Karanji is one of Mangy’s absolute favourites. This recipe is a mish-mash of recipes. The pastry is Mangy’s mum’s contribution, Mangy provided the recipe for the filling – I’m not sure where he got the recipe from though, as he’s never made Karanji himself.

For the Pastry – You’ll need:

  • 3/4 cup plain flour
  • 2 tablespoons rava
  • 2 to 3 tablespoons ghee
  • 1 tablespoon sugar (or more or less)
  • 3/4 of either milk or water or a mix of both
  • Pinch of salt

Bring the water/milk to a slight boil, add the sugar and salt and dissolve well. Allow the milk to cool to lukewarm. Add this to the plain flour a little at a time. Mix the flour and rava and knead well. Keep adding liquid as you require it. Once you form a dough, keep kneading, but this time add the ghee a spoon at a time. The dough should be elastic, soft and glossy. Set aside to rest for about 10 minutes

For the filling – You’ll need:

  • 1 and 1/4 cup fresh finely grated coconut (frozen is fine, just thaw in the microwave – avoid dessicated coconut)
  • 1/4 cup jaggery (more if you wish)
  • 1/2 teaspoon cardamom
  • 1 teaspoon white poppy seeds
  • Pinch of salt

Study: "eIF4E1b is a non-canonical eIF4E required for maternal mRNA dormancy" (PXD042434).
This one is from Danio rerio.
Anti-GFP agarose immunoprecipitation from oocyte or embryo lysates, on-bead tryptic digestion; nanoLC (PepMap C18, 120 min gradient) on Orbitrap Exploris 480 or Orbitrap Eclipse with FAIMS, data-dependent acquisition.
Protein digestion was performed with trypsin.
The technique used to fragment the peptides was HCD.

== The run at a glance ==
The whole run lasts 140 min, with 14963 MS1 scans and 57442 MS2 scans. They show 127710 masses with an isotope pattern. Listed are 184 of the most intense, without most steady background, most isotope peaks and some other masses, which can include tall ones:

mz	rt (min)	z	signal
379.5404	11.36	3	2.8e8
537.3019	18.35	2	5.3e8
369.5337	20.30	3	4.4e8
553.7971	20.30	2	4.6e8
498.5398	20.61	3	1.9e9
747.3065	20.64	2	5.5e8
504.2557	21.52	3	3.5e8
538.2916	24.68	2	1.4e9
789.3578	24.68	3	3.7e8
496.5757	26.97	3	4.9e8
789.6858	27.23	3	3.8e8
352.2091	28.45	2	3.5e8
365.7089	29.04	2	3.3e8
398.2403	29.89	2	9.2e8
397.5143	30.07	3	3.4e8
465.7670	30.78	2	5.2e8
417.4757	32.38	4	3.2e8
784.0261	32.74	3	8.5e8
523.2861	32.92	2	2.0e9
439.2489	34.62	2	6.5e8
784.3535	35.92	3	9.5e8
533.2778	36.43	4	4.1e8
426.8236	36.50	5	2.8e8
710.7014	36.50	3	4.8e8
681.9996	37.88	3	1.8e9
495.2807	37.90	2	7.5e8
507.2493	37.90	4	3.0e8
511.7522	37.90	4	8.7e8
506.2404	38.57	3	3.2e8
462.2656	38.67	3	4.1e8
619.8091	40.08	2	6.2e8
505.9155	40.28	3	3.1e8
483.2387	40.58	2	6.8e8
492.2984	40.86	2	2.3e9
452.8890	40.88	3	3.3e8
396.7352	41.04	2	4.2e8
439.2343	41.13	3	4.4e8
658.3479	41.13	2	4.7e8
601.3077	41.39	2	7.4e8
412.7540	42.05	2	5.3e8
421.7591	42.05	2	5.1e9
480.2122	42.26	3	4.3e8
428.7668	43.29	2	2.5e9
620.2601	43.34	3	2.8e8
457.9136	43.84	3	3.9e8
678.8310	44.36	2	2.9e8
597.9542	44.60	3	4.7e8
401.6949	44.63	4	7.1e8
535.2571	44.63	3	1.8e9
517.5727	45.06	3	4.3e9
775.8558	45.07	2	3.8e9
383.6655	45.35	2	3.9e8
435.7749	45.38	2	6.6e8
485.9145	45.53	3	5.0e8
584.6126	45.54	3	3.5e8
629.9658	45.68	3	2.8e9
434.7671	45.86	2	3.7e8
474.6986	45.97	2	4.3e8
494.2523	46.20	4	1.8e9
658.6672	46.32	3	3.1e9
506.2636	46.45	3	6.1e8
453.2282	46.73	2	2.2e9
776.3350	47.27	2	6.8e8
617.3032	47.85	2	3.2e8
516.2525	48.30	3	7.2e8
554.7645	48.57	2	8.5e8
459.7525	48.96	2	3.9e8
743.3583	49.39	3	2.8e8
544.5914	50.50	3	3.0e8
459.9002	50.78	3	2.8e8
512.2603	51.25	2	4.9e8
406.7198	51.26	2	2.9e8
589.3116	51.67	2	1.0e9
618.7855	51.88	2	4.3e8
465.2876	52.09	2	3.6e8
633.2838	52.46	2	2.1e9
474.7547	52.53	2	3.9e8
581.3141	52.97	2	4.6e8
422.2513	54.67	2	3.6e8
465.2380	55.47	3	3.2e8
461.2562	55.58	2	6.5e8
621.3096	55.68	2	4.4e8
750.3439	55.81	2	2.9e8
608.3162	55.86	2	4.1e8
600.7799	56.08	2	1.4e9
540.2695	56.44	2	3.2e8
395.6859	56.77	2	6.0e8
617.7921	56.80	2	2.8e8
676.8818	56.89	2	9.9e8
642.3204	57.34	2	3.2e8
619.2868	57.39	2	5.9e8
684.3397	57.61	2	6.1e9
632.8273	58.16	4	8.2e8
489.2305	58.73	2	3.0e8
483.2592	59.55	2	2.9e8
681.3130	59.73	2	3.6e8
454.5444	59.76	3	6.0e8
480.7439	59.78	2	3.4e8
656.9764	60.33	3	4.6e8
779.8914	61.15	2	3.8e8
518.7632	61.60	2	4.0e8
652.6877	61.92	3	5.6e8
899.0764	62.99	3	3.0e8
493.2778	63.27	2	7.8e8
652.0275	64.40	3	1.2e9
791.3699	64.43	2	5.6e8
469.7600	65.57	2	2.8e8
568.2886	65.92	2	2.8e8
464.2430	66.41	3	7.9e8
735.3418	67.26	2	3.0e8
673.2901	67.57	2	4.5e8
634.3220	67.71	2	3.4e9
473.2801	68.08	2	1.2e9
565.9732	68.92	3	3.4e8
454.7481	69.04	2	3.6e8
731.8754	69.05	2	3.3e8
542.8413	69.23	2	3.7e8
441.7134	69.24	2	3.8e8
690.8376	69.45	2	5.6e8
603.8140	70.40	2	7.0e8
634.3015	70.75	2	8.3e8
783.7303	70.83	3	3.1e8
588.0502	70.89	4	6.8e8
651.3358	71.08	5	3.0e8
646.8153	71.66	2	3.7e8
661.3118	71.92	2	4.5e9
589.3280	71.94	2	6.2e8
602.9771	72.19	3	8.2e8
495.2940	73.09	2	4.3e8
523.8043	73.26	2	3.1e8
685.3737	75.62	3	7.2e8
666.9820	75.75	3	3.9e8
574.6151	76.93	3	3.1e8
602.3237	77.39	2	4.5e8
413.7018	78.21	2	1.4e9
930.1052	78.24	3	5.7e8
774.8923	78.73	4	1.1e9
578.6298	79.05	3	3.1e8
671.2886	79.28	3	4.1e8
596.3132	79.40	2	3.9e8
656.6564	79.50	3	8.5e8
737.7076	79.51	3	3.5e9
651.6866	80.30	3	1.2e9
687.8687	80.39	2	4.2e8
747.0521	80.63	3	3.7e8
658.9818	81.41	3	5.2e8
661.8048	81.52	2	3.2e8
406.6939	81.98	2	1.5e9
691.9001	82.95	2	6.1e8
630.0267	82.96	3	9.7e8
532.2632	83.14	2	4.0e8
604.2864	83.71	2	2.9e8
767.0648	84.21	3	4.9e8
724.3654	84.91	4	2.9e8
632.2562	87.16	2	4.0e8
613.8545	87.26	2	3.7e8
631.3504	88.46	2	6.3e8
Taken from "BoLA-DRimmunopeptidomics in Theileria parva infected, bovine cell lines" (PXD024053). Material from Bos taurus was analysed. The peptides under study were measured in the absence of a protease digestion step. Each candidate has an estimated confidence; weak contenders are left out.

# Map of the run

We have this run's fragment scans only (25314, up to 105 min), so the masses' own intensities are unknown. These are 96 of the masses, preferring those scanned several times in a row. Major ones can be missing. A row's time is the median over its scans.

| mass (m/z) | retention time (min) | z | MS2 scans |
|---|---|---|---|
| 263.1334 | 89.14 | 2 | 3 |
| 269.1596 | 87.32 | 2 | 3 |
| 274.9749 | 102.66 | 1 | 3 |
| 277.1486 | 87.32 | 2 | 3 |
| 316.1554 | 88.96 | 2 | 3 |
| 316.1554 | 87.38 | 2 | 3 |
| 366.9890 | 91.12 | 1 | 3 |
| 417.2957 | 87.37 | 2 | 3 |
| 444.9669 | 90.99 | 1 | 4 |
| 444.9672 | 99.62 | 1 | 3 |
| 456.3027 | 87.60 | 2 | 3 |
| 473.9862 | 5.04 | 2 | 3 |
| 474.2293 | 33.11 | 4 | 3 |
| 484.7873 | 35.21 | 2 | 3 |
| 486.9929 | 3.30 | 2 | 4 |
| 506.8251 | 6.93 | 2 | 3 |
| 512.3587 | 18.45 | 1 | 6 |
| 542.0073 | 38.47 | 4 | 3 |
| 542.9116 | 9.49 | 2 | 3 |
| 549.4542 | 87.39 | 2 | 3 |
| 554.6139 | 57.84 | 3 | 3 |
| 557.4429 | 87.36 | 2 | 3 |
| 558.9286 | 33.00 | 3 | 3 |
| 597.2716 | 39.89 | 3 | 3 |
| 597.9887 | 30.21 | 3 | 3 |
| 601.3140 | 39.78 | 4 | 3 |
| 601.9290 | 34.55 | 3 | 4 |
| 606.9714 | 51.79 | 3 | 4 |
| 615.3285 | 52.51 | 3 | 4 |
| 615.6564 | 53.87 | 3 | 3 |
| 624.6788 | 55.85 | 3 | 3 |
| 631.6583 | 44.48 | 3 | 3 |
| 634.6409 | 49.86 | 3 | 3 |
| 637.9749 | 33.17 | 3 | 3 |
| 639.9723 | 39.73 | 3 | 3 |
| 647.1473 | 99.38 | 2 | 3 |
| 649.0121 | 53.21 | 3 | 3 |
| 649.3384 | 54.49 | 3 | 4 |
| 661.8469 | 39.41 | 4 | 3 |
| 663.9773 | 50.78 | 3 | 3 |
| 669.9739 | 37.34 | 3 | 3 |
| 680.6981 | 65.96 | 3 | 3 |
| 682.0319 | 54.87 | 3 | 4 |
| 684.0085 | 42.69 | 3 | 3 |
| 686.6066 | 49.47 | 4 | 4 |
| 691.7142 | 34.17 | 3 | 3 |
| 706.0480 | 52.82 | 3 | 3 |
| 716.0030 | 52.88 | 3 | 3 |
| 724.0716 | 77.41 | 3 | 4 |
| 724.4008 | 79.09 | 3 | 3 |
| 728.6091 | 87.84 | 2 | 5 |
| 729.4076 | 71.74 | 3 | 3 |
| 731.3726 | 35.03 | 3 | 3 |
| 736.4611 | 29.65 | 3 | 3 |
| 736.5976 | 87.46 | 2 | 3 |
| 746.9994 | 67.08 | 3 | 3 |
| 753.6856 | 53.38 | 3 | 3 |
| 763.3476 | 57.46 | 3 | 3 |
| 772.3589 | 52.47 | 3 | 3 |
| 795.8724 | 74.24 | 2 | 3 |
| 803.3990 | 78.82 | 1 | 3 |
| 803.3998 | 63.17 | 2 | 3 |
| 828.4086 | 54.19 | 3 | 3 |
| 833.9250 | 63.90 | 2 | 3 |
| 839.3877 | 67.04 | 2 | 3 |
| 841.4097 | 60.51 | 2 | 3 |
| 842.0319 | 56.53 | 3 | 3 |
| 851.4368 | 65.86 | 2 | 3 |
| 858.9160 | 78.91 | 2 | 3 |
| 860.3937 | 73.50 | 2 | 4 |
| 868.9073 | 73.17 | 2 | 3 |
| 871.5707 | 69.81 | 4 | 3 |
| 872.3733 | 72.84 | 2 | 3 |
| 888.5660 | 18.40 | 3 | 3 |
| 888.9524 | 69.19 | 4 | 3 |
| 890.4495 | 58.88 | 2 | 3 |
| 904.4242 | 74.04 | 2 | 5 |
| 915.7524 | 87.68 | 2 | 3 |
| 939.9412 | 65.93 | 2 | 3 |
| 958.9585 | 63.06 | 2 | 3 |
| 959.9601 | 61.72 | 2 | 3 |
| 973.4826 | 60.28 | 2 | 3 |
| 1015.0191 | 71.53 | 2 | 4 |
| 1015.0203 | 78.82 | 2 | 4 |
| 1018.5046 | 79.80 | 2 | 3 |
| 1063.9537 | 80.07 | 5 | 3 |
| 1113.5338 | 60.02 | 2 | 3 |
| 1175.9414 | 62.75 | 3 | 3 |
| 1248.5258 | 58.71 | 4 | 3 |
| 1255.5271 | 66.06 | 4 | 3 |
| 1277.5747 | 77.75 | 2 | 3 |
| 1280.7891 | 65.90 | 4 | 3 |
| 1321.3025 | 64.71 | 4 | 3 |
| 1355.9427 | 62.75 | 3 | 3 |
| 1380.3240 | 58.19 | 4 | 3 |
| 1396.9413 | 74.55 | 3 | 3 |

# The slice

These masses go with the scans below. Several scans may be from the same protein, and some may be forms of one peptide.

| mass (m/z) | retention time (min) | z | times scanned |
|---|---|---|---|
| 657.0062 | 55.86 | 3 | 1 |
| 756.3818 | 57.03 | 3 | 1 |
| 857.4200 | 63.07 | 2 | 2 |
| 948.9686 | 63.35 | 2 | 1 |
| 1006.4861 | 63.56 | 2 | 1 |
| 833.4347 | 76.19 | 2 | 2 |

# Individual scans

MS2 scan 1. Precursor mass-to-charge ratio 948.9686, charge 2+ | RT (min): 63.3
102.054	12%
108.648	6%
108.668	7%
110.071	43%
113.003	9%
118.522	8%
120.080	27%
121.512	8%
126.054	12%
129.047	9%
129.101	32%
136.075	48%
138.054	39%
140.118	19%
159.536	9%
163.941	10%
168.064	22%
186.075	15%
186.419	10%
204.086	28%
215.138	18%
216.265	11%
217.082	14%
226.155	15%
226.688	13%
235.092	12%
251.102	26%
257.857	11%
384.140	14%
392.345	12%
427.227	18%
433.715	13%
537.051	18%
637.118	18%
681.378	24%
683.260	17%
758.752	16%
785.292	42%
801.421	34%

• 3/4 cup cashew nuts (coarsely ground)
  • 2 tablespoons sultanas
  • 2 tablespoons ghee
  • 1/4 cup water

In a dry hot pan, fry the coconut until they start to dry out. Add the jaggery and a little water. The water will help dissolve the jaggery and distribute it evenly. Stir well, and cook out the water until the jaggery darkens slightly and the mixture is thick. Add the poppy seeds and cardamom and salt. Stir well, push aside in the pan. In the empty space, add ghee and sultanas. Once the sultanas swell up, add the cashew powder. Stir the cashew nuts in the ghee, to ensure it doesn’t burn.

Then stir the whole mix properly, keep frying until the coconut browns well. If it burns slightly in places, it’s not a bad thing – the burnt bits add a caramlised bitter-sweet flavour.

To make Karanji:
Roll the dough out into a thin sheet. Using a round cutter, cut out circles. I use a curry puff maker to make the karanji, but you can just cut out using a cookie cutter or glass.

Half fill the round pastry, brush the edges with water and fold over. Pinch the edges to seal.

To fry the karanji, heat oil in a pot. Once the oil is hot, drop a little piece of pastry into the oil, if it sizzles, the oil is ready. Then reduce the flame right down. The longer you take to fry the karanji, the crispier they’ll be (mother in law’s tip).

Drop the karanjis in, 3 or 4 at a time, on very low heat, let them fry. They’ll remain white for awhile and then slowly take on a light golden colour. Take them out, and drain on some paper towels. Enjoy!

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